On Sunday, Dec. 13 I had the privilege to open the Holy Doors of the Cathedral of Our Lady of the Angels to mark the start of this Extraordinary Jubilee Year of Mercy.
A door that is open is a sign of welcome and hospitality. And in this Year of Mercy, God is opening wide the door to salvation, welcoming everyone into his house, his family, the Church.
Every one of us needs to pass through this door of mercy. This Year of Mercy is a new time for all of us to seek and rediscover the mercy of God.
Our Christian life is meant to be a life of continuing conversion to God — every day, year after year, growing deeper in our love for God and our commitment to being his disciples. And conversion always begins — and always begins anew — when we become aware of God’s mercy and love in our lives.
So this is an important year for the Church. But it is also an important year for the world.
Nearly a generation ago now, St. John Paul II wrote: “The present-day mentality, more perhaps than that of people in the past, seems opposed to a God of mercy, and in fact tends to exclude from life and to remove from the human heart the very idea of mercy.”
Sadly, I think this is even more true today.
In a world where it seems that war and violence are constant, a world that confronts us daily with the realities of spiritual and material poverty, injustice and human suffering, many find no “evidence” for a God of mercy, no “proof” that creation is being guided by a loving hand.
And as society’s belief in God’s mercy fades, we see that the idea of mercy is declining in our public life. We see it in some of the statements of our politicians and in our media on certain issues — we seem to be getting colder and tougher in our language, more fearful and less forgiving. Are we becoming what St. John Paul suggested, a people with no mercy?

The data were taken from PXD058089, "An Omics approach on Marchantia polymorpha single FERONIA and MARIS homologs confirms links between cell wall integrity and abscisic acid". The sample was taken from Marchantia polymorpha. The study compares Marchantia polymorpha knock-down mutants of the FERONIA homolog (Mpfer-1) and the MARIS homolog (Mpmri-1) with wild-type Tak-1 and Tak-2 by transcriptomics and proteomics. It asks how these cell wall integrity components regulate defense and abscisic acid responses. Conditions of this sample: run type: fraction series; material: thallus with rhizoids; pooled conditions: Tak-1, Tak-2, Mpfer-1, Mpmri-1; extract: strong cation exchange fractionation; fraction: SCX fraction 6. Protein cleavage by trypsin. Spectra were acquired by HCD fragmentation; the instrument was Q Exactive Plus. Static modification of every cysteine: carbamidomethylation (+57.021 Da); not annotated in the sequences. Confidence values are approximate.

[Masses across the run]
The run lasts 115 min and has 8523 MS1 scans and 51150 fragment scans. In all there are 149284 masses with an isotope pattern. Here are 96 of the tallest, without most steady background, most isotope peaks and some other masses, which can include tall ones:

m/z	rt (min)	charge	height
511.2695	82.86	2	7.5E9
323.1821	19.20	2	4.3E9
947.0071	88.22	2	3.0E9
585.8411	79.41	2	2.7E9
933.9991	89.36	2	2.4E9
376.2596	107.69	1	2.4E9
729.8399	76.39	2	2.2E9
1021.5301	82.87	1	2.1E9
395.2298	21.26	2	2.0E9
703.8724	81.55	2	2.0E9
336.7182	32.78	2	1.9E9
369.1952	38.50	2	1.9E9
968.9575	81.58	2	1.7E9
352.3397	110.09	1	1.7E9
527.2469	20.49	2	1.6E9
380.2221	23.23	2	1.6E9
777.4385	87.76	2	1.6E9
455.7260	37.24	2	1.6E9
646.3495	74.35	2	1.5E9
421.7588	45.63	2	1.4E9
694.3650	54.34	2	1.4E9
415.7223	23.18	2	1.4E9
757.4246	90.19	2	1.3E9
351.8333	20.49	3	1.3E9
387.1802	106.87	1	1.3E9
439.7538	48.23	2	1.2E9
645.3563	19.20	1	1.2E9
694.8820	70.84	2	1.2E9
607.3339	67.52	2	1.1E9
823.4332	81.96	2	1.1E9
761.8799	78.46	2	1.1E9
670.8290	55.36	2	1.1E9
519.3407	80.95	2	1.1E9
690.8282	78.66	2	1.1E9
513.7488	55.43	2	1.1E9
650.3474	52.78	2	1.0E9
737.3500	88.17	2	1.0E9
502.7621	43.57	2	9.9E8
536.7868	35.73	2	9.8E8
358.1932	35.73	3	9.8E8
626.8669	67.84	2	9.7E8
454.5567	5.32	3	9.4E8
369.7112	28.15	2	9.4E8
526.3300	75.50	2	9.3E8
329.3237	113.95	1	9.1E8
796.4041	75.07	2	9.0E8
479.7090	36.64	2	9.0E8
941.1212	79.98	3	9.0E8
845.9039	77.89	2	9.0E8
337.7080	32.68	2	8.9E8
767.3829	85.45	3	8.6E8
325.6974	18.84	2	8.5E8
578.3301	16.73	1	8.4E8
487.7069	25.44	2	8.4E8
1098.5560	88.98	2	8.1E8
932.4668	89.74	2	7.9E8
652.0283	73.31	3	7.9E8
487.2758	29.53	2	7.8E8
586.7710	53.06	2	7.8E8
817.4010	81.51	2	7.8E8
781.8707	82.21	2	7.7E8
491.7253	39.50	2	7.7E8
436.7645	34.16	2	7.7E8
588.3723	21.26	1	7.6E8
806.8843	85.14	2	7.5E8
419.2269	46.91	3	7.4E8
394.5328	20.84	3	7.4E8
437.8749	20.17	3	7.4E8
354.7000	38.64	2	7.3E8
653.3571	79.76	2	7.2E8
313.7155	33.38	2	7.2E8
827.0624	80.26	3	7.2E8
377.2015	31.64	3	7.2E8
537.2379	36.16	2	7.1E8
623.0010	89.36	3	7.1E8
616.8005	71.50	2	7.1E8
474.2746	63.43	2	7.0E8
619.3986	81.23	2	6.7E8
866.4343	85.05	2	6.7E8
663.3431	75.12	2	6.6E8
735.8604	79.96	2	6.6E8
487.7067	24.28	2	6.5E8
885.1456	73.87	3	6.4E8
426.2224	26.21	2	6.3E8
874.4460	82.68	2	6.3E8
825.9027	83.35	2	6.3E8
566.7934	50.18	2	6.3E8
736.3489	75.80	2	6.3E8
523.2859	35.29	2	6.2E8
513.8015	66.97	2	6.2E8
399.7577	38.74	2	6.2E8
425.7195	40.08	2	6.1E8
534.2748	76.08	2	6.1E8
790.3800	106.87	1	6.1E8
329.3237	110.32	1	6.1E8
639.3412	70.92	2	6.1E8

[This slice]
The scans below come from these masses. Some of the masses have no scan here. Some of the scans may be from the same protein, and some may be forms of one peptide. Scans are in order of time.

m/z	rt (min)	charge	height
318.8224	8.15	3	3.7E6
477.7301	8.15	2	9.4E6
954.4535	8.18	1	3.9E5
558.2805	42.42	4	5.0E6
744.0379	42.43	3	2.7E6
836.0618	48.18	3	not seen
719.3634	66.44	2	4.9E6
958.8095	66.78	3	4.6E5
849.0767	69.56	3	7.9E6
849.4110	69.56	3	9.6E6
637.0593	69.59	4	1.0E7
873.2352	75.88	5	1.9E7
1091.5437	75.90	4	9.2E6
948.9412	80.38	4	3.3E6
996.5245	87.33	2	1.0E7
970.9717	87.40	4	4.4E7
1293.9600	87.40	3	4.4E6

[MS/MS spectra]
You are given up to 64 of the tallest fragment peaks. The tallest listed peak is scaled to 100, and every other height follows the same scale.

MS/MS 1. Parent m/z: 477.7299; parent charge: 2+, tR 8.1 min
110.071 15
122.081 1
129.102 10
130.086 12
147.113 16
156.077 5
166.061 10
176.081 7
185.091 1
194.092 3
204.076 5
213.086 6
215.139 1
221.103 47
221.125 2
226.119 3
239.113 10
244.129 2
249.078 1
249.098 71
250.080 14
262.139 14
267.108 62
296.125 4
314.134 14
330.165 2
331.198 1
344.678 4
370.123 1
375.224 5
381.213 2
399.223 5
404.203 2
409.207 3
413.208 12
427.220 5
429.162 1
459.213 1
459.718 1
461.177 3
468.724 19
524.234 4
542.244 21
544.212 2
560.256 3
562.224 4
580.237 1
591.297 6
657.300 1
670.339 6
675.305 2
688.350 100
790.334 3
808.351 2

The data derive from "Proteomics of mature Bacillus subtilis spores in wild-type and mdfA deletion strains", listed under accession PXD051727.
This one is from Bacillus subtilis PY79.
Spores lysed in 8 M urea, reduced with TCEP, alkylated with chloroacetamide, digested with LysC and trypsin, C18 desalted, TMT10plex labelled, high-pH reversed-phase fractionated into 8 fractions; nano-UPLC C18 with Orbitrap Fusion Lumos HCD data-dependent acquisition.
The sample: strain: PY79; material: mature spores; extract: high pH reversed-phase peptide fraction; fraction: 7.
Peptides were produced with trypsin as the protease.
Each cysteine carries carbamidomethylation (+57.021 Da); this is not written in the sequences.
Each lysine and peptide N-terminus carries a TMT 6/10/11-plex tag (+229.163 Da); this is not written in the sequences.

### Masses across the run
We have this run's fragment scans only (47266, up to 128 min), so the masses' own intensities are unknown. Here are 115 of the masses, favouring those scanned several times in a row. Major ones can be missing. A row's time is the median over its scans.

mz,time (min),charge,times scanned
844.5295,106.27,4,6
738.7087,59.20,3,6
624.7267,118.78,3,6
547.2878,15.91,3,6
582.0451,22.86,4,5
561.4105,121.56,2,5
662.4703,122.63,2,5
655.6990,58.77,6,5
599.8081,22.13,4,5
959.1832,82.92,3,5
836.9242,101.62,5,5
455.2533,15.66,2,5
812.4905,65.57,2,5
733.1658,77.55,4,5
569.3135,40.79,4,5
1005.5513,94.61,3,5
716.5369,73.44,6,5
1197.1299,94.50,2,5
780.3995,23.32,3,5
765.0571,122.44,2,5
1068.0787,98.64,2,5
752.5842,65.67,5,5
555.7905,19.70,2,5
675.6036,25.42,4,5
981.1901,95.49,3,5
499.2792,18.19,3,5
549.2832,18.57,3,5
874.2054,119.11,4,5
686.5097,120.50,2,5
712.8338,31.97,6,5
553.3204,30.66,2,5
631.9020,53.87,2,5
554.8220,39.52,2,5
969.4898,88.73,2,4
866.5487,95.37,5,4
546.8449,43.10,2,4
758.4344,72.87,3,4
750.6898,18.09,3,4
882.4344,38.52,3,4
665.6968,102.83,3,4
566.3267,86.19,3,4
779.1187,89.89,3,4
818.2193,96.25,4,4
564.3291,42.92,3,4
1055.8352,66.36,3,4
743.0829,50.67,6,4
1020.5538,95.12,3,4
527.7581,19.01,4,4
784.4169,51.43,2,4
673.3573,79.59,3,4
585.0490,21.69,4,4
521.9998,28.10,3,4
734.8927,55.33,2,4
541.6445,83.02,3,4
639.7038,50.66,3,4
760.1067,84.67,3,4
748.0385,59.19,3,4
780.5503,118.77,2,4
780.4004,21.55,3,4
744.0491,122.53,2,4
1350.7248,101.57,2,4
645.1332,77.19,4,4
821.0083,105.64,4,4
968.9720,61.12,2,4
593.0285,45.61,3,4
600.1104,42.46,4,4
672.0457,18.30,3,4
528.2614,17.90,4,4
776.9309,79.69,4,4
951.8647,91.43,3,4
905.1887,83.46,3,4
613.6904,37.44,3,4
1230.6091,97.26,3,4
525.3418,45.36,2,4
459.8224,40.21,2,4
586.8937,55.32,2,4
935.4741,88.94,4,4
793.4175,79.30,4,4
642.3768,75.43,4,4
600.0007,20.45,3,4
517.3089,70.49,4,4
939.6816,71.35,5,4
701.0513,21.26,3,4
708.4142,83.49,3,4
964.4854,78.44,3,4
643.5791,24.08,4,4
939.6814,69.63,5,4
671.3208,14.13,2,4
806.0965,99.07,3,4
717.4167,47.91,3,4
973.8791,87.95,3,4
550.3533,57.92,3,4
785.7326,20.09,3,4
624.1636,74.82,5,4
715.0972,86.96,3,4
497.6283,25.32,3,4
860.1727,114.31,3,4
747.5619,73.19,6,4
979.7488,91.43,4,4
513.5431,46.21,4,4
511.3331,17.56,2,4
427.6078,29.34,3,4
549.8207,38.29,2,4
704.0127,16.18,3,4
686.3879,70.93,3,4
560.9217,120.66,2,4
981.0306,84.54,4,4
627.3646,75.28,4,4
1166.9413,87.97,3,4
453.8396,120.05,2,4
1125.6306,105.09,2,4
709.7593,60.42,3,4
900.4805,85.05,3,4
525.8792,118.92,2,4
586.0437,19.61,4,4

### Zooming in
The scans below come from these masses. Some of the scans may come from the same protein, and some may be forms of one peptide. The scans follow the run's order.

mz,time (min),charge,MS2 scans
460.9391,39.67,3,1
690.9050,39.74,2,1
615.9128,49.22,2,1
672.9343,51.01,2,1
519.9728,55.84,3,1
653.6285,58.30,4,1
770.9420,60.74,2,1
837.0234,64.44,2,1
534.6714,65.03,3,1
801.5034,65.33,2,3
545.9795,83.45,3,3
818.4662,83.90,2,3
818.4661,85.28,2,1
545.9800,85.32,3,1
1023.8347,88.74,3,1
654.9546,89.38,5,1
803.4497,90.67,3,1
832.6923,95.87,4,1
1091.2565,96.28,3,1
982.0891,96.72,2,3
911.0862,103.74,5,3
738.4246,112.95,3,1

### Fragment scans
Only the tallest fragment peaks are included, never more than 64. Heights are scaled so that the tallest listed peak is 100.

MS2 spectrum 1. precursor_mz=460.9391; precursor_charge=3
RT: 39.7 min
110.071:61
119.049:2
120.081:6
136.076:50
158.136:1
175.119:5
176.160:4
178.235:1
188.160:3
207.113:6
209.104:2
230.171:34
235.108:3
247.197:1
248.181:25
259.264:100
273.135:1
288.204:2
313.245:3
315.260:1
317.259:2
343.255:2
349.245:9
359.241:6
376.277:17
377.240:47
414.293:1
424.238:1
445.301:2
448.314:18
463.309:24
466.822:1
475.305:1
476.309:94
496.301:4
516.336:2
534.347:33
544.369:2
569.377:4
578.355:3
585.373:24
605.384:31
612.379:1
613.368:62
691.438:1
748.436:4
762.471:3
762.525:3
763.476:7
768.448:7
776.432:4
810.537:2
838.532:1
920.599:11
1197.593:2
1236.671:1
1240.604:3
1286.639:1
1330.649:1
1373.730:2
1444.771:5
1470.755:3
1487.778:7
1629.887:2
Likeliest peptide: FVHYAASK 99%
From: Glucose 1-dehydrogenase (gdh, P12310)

This is one of the core challenges of the new evangelization — to proclaim God’s mercy to a society with no mercy, to hearts that seem to have forgotten the very idea of mercy.
As I see it, mercy is the question of our times and it is also the answer.
The people of our times want to know if mercy is real and, if it is, they want to know, where can mercy be found?
Our Holy Father Pope Francis tells us that the Church must be a “credible witness to mercy.” And he is right. Mercy alone can be credible in a world that is lacking in mercy.
That means that God’s mercy in our own lives must become a call for us to practice mercy towards others — to be merciful as our heavenly Father is merciful.
As we believe in his mercy, we need to live by that mercy, and we need to make his mercy real in the lives of others.
Jesus revealed God’s mercy in words of instruction, advice, consolation and comfort; in praying for people and forgiving them and bearing insults and indignities with patience.
These are the seven traditional spiritual works of mercy that Jesus calls each of us to practice in our lives.
He also calls us to practice the seven corporal works of mercy, as he did — feeding the hungry and giving drink to the thirsty; sheltering the homeless and clothing the naked; visiting those who are sick and those who are in prison; burying the dead.
As the Catechism reminds us, the Church’s traditional works of mercy are all works of “love for the poor.”
For more than 25 years now, this program has served hundreds of families living in the poorest areas of Los Angeles, providing material goods and spiritual necessities and making the mercy of God present in the world.
As we begin this Year of Mercy, let us pray for one another. May all of us in the Church rediscover the corporal and spiritual works of mercy and find ways to make mercy the way for our lives — being kind and merciful to our brothers and sisters as God is kind and merciful to us.
Mercy alone is a credible answer to the question of our times.
Let us ask our Blessed Mother Mary to help us to proclaim that God’s mercy is real and to show the people of our times that mercy can be found everywhere there is a Christian.